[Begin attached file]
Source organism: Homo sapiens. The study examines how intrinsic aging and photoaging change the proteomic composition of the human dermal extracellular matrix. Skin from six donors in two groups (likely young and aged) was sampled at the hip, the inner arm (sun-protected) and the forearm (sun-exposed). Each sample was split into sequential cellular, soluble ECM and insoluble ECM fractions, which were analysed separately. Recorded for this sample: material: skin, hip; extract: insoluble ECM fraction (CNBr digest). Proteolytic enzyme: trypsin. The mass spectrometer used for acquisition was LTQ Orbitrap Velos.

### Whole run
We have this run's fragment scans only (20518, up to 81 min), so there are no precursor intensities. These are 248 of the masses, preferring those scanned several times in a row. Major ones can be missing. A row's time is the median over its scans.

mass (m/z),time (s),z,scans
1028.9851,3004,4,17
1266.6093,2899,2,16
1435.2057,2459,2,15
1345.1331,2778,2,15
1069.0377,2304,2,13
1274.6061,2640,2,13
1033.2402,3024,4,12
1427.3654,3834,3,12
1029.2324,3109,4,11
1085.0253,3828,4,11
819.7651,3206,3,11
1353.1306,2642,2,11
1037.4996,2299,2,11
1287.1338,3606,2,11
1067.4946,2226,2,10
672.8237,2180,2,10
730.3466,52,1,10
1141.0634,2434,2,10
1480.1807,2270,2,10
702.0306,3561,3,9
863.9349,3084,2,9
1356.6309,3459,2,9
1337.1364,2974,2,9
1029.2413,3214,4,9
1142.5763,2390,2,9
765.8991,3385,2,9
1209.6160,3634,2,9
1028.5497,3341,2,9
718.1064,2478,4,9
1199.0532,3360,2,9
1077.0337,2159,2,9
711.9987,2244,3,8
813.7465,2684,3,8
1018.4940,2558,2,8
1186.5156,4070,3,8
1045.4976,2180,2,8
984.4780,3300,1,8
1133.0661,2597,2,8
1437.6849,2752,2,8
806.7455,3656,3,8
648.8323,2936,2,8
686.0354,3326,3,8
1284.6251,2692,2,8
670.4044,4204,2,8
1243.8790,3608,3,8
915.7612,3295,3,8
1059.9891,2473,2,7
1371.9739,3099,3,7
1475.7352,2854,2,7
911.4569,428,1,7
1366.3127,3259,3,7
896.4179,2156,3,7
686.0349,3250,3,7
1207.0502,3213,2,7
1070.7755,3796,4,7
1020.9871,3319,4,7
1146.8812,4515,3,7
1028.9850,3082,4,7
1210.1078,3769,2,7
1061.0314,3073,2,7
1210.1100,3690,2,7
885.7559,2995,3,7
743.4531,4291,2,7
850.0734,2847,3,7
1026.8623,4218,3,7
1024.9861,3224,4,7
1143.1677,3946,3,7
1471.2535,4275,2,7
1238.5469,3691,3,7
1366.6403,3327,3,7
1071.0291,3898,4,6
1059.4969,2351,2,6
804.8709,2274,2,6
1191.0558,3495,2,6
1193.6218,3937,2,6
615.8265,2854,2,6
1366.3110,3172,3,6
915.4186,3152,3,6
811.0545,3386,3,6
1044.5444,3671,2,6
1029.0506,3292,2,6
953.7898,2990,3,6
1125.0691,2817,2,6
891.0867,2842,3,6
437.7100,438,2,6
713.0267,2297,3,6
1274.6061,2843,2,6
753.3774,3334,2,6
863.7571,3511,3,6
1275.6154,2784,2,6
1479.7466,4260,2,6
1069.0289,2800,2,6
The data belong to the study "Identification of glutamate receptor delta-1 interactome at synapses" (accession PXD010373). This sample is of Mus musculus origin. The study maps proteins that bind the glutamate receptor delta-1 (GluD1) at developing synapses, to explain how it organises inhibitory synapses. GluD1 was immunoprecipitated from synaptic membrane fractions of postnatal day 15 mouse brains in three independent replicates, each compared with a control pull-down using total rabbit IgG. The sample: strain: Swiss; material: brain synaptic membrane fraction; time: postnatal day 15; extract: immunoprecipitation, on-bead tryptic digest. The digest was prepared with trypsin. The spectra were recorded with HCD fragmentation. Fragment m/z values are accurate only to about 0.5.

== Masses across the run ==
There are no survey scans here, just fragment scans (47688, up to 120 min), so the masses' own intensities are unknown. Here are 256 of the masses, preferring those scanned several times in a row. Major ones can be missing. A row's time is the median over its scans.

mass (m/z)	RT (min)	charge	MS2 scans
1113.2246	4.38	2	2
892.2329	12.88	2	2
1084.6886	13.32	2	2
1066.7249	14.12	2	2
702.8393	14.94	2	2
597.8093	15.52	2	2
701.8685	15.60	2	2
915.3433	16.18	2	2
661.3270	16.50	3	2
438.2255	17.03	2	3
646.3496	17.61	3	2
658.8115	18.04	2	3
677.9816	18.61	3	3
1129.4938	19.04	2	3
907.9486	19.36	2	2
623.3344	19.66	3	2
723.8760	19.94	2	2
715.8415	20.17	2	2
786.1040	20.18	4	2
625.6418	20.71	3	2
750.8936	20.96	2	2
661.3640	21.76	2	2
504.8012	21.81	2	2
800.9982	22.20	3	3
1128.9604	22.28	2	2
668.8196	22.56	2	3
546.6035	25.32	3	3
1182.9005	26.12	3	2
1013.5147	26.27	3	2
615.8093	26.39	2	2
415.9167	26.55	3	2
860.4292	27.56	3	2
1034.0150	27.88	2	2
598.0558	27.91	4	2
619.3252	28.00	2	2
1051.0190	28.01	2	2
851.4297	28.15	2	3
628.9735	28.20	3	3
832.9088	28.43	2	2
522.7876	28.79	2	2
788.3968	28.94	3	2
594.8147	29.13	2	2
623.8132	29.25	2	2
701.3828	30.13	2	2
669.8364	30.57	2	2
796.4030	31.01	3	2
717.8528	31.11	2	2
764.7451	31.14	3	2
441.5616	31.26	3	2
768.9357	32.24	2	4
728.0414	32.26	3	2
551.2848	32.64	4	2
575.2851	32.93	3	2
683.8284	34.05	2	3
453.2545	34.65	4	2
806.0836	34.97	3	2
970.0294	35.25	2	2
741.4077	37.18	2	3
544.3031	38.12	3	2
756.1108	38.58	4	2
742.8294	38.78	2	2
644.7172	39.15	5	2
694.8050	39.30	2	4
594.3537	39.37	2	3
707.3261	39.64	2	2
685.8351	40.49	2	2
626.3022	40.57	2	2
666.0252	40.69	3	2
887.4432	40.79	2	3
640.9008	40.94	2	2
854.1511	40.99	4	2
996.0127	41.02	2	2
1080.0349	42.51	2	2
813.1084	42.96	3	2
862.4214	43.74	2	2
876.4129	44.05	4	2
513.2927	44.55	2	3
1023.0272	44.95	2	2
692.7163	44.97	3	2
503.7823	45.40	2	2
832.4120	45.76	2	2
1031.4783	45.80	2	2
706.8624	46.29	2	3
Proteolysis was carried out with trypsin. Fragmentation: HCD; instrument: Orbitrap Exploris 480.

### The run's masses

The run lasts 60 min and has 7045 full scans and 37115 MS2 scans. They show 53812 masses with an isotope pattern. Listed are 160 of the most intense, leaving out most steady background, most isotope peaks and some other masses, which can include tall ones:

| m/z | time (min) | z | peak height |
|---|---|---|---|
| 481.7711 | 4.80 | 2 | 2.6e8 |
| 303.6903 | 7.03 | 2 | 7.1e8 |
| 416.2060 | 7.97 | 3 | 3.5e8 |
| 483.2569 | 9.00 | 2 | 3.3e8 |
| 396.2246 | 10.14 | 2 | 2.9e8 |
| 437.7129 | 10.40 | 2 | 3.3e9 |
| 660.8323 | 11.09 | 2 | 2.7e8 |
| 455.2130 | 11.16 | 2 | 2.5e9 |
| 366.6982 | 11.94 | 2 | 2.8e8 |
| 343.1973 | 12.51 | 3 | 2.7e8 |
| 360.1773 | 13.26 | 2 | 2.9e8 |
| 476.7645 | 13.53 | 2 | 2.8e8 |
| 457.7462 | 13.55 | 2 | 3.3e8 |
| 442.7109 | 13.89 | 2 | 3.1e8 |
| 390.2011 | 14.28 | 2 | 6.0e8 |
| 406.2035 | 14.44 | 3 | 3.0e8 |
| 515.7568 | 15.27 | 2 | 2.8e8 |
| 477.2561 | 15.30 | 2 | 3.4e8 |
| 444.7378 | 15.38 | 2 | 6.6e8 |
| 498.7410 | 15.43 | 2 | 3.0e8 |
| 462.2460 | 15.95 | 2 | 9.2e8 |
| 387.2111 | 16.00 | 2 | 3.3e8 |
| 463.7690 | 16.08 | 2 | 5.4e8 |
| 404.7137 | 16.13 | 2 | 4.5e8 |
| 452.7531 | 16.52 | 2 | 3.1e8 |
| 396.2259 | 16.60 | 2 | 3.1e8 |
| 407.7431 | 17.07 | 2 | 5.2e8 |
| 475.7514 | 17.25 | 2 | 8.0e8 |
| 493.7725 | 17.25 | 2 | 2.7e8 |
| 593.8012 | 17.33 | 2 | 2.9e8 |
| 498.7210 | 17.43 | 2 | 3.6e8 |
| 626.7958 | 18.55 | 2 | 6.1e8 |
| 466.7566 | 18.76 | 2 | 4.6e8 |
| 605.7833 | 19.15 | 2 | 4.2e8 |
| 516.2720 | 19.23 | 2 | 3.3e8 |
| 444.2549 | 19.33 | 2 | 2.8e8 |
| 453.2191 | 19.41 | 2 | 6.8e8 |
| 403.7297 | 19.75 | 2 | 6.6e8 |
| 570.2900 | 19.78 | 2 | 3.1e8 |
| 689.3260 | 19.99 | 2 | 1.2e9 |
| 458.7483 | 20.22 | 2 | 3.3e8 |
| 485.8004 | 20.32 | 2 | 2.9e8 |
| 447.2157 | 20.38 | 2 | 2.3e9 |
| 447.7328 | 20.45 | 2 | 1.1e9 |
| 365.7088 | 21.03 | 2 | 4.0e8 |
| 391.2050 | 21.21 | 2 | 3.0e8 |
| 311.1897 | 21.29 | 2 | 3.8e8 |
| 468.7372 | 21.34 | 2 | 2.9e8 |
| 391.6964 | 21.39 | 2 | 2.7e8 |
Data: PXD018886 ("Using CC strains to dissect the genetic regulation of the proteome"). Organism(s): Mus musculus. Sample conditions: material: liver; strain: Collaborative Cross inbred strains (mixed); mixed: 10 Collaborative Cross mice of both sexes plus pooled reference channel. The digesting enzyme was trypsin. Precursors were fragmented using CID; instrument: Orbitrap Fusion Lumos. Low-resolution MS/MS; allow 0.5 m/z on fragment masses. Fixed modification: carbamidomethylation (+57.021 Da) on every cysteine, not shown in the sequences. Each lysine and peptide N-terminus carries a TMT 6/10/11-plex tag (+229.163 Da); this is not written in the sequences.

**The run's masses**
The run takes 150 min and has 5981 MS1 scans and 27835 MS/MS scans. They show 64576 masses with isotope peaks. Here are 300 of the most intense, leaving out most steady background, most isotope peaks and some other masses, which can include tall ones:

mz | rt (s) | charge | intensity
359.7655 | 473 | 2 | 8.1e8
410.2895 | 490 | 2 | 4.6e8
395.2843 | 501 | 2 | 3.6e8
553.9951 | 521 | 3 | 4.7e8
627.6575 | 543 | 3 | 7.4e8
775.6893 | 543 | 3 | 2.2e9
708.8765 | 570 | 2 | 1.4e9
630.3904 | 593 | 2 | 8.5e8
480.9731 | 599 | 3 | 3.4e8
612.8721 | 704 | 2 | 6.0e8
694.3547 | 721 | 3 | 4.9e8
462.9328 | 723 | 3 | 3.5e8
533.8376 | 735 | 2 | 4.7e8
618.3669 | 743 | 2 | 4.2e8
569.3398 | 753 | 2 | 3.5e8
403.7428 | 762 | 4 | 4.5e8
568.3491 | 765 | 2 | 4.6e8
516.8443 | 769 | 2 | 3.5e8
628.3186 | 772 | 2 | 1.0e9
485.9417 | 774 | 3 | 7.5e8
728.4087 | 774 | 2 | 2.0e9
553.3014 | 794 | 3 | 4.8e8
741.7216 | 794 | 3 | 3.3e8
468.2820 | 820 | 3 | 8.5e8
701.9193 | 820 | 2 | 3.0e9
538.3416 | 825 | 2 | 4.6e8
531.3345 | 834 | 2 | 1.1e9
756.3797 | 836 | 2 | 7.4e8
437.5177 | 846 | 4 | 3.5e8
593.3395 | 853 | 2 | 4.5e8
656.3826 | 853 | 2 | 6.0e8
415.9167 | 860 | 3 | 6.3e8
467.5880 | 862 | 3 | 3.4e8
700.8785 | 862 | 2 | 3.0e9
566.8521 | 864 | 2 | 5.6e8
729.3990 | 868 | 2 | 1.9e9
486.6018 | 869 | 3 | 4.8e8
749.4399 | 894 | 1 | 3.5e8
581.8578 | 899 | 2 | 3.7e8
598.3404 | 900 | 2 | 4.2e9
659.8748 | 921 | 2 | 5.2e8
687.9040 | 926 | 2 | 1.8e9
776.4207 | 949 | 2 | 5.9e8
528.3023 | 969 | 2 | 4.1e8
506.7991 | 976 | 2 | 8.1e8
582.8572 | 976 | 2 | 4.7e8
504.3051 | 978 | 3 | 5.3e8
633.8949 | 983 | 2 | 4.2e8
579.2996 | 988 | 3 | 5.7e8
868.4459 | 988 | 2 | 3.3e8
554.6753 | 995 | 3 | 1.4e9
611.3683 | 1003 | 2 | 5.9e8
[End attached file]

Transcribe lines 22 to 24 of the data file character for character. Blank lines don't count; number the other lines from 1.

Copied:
1141.0634,2434,2,10
1480.1807,2270,2,10
702.0306,3561,3,9